Sunday, 12 May 2013

Initial Problems (or How I Learned to Love Mass Production)

One of the most common problems I have encountered during my time in the wargaming hobby is that of 'keeness'. Many wargamers suffer from it and as with other sufferers of keeness it tends to come in waves.

Keeness often starts off with the introduction to a new subject, scale or system. Rampant surfing of the internet and grand plans are the initial symptoms, and it often ends up with you having more models in your possession than you know what to do with. Or where to start with. This is when the wave of keeness tends to recede, and unless topped up with deliberate exposure to the original source of keen, the keeness can pass altogether. Leaving nothing but a pile of lead and/or plastic, no storage space, an empty bank account and/or an angry spouse.

I have often found myself in this position and over time have grown to realise it is part of the conundrum of the hobby. Starter sets often offer the best way into a hobby (assuming there is a starter set that caters for the army you want to collect, something that GZG have got very right) but starter sets often leave you with a lot of new models at once and little experience in painting them. On top of that you add a little of this, one of those, some of those, etc... Still with the initial starters still to paint. In my recent case, the Flames of War British Late War Infantry Company (BBX11) box contained 125 15mm figures.

I mentioned before I had attempted to collect a FoW army previously, but had run out of keen in the face of lack of playing time and my main potential opponents first purchase being 4 x King Tigers. I had some experience of painting these infantry, but hadn't done so for a long time, and had only painted a Infantry Platoon. This box would give me 3 Infantry Platoons plus company command teams and three sniper teams.

I spent a lot of time researching online what colours to use (I use Vallejo paints almost exclusively, however I do use 'Miniature Paints' for flesh colours and primers - I believe these are produced by RPE Miniatures). Eventually I decided to go with a web article that was published on the Flames of War website as my colour guide.

I cleaned up all the minis using a craft knife, clippers and set of modelling files I had. this task took several nights of work but did get me familiar with the various poses of the various models. While I can still see the odd mold line I've got better at this as time has gone on.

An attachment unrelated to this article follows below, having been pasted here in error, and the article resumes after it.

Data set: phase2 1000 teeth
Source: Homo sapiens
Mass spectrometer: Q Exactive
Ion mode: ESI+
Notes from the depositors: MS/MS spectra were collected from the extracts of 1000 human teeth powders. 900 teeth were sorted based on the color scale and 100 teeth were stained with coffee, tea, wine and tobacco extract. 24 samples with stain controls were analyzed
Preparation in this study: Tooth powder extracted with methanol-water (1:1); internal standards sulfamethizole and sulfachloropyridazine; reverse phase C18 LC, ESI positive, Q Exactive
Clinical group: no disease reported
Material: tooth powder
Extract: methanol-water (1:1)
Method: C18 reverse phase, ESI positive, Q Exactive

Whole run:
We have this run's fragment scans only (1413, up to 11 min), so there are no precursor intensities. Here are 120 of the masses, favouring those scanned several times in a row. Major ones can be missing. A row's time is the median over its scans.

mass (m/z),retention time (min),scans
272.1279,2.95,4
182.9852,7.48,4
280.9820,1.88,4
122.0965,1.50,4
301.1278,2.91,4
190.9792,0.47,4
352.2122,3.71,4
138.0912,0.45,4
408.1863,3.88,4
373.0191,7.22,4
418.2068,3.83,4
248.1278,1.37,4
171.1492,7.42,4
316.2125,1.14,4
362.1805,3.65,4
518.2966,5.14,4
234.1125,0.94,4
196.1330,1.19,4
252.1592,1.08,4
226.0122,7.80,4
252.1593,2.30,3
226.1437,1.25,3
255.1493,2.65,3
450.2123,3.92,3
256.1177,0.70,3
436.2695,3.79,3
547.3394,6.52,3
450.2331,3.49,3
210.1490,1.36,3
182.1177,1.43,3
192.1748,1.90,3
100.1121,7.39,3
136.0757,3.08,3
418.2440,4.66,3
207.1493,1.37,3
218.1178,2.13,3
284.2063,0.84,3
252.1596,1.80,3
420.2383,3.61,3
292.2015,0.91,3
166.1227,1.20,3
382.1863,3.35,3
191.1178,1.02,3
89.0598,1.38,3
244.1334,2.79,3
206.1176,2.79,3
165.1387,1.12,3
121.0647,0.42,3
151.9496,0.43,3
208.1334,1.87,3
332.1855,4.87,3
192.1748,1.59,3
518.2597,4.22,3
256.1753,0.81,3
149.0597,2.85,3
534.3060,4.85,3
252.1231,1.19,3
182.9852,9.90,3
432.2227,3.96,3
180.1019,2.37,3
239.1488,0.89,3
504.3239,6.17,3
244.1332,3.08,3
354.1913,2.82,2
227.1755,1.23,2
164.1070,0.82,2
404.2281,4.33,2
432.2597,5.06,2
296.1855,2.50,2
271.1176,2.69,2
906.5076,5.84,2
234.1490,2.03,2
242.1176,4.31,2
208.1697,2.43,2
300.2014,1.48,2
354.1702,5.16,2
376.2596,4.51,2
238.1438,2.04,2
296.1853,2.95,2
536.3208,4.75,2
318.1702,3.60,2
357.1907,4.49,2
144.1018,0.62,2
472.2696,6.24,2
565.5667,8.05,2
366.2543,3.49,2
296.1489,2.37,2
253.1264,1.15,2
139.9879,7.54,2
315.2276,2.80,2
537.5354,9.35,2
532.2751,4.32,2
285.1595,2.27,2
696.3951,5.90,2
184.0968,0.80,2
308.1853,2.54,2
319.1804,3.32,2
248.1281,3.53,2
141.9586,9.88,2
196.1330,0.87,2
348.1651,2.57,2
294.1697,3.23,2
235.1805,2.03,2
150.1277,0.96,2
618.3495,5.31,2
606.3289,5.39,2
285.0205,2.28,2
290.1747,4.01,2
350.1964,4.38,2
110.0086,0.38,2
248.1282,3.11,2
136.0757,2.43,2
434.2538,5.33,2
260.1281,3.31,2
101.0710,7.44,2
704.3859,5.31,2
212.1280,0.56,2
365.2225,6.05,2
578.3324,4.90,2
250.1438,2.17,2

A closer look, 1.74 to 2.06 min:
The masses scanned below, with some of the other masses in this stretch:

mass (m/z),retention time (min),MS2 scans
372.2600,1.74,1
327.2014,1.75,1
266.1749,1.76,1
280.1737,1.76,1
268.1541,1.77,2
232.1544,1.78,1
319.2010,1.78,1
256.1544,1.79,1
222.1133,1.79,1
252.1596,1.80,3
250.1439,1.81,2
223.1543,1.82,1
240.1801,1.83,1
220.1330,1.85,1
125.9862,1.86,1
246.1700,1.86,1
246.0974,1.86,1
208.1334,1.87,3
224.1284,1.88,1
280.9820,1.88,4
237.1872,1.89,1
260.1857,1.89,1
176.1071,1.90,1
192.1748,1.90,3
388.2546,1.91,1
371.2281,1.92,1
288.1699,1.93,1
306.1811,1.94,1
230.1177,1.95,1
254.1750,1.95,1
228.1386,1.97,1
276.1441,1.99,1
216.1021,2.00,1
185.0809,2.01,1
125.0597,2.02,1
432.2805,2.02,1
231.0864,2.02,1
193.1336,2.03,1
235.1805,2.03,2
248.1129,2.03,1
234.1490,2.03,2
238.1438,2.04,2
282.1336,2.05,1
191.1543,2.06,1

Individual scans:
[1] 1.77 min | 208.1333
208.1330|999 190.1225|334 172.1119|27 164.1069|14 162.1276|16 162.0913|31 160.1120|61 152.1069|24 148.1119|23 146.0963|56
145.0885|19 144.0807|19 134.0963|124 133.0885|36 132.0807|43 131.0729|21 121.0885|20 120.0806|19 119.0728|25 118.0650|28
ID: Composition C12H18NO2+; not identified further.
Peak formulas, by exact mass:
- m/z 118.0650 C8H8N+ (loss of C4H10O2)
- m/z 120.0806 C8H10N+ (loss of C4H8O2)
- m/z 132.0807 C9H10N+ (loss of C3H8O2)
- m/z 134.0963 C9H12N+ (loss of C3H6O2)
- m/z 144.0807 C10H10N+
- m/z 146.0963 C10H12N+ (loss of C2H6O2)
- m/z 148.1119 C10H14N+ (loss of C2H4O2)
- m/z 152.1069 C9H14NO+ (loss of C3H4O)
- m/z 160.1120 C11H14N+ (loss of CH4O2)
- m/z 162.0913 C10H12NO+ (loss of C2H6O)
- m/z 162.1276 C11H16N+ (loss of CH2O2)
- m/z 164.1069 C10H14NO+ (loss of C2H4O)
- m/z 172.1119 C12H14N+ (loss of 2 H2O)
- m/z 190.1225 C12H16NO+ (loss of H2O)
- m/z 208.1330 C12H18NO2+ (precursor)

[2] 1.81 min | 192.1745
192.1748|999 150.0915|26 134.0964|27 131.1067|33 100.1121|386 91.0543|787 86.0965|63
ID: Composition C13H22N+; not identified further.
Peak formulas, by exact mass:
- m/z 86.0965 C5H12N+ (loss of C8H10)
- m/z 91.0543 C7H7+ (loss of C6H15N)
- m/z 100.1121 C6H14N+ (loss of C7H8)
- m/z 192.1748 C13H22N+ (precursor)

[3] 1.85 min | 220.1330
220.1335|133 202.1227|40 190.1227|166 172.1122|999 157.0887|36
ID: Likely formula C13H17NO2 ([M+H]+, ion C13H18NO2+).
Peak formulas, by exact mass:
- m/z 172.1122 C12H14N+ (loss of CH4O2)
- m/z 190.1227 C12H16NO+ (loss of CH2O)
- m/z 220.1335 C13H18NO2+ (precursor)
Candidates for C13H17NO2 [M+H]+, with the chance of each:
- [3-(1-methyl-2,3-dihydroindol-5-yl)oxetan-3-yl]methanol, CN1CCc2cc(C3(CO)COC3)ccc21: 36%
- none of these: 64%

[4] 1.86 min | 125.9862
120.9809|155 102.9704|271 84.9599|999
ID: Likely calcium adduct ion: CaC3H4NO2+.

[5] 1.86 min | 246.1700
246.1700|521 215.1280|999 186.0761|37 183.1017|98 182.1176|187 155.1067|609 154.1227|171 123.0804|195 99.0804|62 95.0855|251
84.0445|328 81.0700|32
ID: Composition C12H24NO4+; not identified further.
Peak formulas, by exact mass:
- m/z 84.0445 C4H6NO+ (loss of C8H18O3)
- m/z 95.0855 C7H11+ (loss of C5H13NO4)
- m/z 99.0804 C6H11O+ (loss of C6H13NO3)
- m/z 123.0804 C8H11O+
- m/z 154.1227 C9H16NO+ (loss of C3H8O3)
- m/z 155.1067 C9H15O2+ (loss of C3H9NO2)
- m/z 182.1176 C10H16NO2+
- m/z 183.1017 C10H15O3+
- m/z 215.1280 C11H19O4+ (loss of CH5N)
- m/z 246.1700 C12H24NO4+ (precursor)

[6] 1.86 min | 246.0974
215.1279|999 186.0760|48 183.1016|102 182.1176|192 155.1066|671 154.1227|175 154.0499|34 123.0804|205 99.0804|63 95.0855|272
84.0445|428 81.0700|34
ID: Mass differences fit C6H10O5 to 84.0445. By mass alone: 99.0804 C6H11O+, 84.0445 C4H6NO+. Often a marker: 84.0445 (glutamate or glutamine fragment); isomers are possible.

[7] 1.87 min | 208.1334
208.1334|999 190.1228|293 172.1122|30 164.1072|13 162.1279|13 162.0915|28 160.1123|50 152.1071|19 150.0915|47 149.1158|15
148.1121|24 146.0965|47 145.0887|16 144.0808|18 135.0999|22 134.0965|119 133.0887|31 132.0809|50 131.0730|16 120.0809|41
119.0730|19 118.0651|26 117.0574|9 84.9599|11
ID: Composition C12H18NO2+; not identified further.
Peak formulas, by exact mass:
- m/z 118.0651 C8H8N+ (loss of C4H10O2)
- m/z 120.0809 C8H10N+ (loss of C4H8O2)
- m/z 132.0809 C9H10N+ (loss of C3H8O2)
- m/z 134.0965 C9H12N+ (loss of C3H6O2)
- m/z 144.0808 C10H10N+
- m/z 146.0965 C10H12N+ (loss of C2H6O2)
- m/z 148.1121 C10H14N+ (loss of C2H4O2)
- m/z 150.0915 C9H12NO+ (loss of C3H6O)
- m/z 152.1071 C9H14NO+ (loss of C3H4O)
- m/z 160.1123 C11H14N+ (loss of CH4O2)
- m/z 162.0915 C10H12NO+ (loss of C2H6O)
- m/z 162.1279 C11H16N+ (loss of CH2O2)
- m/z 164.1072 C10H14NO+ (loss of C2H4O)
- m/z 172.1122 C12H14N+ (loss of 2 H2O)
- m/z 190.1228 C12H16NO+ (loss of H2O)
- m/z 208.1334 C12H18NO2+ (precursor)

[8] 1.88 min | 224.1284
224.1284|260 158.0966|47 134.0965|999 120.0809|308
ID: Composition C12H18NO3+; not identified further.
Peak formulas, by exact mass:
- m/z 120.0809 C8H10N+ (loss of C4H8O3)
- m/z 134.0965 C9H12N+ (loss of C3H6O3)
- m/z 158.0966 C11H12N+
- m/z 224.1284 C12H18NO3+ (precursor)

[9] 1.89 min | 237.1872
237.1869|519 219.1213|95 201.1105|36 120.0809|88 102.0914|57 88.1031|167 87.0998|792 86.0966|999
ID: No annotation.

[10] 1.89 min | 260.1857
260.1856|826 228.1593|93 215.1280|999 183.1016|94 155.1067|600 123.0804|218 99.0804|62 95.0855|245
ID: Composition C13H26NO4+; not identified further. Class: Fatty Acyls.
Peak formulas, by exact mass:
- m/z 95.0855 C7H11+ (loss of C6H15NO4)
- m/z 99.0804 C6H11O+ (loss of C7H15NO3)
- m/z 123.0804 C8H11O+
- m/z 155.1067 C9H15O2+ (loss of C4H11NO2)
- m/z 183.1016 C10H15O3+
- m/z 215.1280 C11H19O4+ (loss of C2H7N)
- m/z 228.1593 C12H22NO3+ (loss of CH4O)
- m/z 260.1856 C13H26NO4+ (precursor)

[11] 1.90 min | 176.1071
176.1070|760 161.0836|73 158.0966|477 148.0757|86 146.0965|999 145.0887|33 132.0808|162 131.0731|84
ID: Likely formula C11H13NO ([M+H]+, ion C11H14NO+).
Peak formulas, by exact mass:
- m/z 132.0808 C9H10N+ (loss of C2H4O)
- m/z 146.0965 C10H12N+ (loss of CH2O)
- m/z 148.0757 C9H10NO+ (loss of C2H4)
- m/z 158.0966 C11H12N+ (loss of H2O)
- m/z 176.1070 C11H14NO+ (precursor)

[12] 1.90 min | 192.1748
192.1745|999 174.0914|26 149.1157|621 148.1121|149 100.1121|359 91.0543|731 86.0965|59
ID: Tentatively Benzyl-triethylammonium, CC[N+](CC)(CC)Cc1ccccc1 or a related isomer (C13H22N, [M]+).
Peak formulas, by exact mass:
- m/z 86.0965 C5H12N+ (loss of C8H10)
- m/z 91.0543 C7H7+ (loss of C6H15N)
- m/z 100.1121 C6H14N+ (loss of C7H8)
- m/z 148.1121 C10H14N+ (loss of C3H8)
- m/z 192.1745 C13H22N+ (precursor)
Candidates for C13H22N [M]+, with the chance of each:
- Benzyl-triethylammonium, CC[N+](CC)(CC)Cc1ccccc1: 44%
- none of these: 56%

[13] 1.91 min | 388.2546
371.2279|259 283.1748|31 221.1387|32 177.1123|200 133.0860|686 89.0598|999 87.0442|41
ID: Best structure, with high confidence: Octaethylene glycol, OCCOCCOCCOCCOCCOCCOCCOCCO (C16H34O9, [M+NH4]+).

Next, I washed the miniatures. This is something that I never bothered with in my 40k days, but of late I have figured it can't do any harm (just remember to put the plug in...). I use warm soapy water and an old tooth brush just to give all the models a quick clean. Laying them out on a tea towel and giving them a quick pat dry then leaving them for a day took me to the next step.

Based on a very handy series of articles on The Model Dads website (article 1, 2 and 3) I decided to mount my models on 'lolly' or 'Popsicle' sticks like these, which I picked up from a local store. I did this using a dab of PVA glue - one of the things I found out is that the amount of PVA can be important. Too much and the PVA swamps the base of the model, meaning on removal the PVA peels paint from the model itself. Too little and the model falls off at the most annoying time possible.

Then, the whole point of the article. I sat daunted by the sheer number of these sticks covered in models (somewhere in the region of 25, as you get approx 5 per stick). I knew, faced with this amount of work if I tried to use my usual technique of doing one step to every model before moving to the next step, the task would never get done.

So I split them into batches.

Sounds simple, but for me it was a major breakthrough. I could set myself a small target, still work in stages and had enough going on that by the time I finished priming the last of the 5 sticks worth, I could start the next stage on the first one as it had dried.

This allowed me to focus, not be disheartened by the lack of forward movement and using slight variations in each batch meant that the models would not be totally identical. For example, I varied my webbing colours between Khaki (VP988), German Camo Beige (VP821) and Green Grey (VP886). It also meant that as I finished each batch my skill level increased and I improved both the speed and quality of my painting.

So that's my first top tip for any war gamer trying to get into the painting thang. Work at the squad or platoon level, focus on getting that sub unit done and then move on from there! Characters (like my wee piper) get left till last. Eventually you set your brushes down and realise you have painted everything you had set out to do!

The completed Company (prior to the Universal Carrier being finished)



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